9. Stockholm decided that putting a concrete shell around their stations was an unnecessary structural maintenance expense given the geology there. It looks better in other stations.
  10. bobtehpanda

    Extensions of subway?

    Can this thread die and can you guys just post in the regular thread for this crap?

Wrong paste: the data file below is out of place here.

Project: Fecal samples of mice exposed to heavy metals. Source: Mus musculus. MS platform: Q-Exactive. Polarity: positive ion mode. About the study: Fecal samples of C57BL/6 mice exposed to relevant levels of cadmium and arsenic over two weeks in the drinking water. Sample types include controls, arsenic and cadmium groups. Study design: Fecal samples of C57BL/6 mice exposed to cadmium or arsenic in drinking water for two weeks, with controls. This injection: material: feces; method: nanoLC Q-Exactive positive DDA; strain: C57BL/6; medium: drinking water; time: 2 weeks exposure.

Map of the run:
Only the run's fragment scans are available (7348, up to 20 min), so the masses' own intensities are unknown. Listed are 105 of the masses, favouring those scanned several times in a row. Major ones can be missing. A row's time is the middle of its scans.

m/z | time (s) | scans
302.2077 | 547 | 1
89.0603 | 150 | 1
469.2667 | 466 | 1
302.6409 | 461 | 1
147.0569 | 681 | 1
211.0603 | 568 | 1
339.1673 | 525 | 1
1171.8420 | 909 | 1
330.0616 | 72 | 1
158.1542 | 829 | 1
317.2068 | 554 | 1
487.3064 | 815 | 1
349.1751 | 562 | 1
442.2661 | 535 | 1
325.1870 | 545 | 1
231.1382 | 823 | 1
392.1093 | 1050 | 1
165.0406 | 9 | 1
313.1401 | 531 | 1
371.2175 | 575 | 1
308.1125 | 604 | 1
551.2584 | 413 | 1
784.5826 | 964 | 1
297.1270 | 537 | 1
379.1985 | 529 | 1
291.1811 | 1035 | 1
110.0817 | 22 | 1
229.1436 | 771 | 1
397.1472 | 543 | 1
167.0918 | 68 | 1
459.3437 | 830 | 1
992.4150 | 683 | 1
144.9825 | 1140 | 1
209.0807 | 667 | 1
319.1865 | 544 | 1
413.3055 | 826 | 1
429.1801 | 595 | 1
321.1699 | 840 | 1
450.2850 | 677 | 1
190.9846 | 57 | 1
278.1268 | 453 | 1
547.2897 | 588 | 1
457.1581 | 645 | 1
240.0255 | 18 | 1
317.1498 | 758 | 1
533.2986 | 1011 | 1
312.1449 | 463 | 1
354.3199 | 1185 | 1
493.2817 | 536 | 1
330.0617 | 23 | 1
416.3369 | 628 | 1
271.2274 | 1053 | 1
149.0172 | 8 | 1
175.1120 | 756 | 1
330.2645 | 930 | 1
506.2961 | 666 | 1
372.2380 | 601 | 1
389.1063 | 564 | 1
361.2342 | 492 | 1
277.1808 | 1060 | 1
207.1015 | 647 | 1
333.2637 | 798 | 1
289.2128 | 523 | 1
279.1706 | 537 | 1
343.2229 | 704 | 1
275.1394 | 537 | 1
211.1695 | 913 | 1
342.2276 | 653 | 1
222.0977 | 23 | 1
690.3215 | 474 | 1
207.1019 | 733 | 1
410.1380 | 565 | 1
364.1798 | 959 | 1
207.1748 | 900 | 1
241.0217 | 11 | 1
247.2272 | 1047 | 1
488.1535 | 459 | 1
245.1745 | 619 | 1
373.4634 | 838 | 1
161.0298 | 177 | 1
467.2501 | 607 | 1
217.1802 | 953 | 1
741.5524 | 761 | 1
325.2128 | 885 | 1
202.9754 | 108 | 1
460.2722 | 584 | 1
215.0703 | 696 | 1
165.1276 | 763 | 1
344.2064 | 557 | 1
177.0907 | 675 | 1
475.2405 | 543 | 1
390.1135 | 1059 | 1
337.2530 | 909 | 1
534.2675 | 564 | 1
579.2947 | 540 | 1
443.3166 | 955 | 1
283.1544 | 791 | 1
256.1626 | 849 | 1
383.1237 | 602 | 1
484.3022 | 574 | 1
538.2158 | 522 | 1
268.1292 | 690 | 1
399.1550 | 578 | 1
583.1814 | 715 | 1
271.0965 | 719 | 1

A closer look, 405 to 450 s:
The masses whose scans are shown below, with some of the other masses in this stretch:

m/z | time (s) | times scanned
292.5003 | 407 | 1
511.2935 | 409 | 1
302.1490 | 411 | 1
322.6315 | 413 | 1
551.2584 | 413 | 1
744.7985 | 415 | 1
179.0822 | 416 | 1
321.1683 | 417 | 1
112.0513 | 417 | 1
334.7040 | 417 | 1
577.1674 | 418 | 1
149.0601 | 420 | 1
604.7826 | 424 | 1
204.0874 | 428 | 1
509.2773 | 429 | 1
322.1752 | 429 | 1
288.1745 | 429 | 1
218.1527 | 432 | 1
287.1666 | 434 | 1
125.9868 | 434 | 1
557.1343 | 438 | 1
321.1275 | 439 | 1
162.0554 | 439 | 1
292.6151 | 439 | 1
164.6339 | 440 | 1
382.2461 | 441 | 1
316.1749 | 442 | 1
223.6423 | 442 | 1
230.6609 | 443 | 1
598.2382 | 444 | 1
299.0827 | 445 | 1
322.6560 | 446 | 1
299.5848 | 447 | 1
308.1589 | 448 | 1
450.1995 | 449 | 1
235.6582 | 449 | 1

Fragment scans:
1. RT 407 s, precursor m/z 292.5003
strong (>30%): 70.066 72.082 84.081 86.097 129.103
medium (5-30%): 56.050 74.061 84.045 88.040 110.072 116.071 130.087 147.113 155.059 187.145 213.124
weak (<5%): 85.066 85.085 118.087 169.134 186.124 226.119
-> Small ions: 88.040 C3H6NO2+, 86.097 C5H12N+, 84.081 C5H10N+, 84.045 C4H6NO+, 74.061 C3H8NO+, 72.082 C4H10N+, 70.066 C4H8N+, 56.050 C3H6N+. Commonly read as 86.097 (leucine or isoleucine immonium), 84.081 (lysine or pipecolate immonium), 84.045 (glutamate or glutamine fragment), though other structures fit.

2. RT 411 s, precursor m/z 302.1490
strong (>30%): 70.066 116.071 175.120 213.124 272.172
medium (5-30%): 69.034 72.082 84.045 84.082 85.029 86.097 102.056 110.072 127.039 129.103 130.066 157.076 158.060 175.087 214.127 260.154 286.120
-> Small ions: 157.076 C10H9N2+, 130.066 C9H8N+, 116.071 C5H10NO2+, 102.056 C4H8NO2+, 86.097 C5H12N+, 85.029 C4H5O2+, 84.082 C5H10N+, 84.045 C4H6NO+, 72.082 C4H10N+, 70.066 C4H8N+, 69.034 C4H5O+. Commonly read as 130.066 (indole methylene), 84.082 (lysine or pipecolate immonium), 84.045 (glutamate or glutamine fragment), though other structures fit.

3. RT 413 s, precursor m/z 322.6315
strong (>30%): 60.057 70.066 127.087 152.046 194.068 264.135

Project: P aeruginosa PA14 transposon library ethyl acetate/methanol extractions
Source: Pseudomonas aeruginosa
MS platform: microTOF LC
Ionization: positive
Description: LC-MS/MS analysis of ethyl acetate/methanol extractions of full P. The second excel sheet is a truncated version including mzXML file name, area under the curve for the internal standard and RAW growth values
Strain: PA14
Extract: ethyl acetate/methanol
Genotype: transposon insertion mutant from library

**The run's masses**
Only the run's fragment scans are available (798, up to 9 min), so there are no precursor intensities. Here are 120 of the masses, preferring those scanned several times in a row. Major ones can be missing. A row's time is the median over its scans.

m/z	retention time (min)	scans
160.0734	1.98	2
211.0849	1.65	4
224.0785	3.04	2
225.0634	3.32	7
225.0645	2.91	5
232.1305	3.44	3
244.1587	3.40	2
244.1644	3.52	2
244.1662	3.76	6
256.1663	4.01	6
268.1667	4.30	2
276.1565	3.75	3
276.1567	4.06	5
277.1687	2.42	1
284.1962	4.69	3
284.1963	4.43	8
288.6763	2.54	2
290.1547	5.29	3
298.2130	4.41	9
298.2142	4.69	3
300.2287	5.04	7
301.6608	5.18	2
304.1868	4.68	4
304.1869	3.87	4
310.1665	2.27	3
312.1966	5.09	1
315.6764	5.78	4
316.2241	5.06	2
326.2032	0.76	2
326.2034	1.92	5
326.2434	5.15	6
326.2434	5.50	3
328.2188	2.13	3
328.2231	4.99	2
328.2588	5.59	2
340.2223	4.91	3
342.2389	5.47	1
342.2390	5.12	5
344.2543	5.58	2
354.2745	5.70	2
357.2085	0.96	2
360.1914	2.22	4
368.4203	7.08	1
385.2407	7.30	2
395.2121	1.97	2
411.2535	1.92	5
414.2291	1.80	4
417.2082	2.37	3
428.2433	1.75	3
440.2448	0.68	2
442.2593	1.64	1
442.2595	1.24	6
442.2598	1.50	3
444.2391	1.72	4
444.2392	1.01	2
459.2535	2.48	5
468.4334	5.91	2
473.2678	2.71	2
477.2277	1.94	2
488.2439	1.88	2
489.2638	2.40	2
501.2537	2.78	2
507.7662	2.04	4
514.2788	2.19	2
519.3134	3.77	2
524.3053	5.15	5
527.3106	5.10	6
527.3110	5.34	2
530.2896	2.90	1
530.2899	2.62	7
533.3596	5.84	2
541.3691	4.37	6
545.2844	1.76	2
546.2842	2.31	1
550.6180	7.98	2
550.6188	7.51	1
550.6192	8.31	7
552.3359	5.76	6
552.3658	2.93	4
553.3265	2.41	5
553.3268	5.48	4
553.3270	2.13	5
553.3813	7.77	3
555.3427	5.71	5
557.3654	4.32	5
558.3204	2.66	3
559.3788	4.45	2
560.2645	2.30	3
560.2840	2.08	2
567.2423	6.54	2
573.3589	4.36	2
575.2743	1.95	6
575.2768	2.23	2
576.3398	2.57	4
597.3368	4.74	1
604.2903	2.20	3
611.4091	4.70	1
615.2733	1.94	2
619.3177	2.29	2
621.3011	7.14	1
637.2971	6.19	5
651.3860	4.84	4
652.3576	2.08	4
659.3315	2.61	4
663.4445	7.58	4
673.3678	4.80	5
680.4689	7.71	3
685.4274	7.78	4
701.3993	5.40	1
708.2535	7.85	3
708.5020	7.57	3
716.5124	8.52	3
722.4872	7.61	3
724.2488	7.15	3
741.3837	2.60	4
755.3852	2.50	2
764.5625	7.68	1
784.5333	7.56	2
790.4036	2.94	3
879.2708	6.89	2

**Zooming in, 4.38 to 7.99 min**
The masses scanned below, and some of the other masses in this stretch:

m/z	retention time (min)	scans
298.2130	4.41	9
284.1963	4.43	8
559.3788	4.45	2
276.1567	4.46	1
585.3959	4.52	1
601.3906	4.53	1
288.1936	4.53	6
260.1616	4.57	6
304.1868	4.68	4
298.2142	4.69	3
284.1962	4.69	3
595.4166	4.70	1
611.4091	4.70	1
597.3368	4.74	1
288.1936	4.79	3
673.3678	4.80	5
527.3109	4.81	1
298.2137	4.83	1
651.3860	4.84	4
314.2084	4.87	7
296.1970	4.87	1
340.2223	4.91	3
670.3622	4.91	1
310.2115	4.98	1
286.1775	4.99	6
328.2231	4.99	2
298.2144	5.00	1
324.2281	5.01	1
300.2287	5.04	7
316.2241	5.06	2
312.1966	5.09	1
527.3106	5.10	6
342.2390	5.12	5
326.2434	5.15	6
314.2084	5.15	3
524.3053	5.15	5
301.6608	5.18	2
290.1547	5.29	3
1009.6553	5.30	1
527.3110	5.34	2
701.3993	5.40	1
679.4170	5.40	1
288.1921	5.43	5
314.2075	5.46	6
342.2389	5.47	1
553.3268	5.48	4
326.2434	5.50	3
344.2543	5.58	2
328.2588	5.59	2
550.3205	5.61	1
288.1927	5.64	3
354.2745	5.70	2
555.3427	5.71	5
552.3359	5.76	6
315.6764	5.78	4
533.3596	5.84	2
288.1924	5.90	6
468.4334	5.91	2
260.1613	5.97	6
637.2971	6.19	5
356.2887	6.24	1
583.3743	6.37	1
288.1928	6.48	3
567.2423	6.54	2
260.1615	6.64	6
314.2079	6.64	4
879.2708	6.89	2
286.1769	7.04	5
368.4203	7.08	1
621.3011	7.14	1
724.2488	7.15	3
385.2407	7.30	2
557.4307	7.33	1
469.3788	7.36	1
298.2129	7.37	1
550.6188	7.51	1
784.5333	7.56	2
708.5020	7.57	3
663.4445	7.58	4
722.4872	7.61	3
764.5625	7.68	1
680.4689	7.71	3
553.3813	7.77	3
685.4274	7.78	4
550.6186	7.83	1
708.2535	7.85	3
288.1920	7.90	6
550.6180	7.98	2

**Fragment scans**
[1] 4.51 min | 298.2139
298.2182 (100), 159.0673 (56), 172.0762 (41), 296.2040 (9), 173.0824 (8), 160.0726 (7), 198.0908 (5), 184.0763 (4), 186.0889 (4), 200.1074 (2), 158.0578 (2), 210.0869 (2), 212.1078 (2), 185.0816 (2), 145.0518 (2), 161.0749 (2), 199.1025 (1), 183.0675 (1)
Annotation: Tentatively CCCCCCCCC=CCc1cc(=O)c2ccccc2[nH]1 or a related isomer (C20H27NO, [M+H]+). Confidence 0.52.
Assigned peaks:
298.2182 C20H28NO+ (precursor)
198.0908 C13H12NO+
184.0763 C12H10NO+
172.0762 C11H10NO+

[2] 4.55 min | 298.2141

11. bobtehpanda

    Department of Subways - Proposals/Ideas

    Interesting tidbit pulled from another thread: @East New York, I have no idea if you're at liberty to say, but what would such a thing have looked like?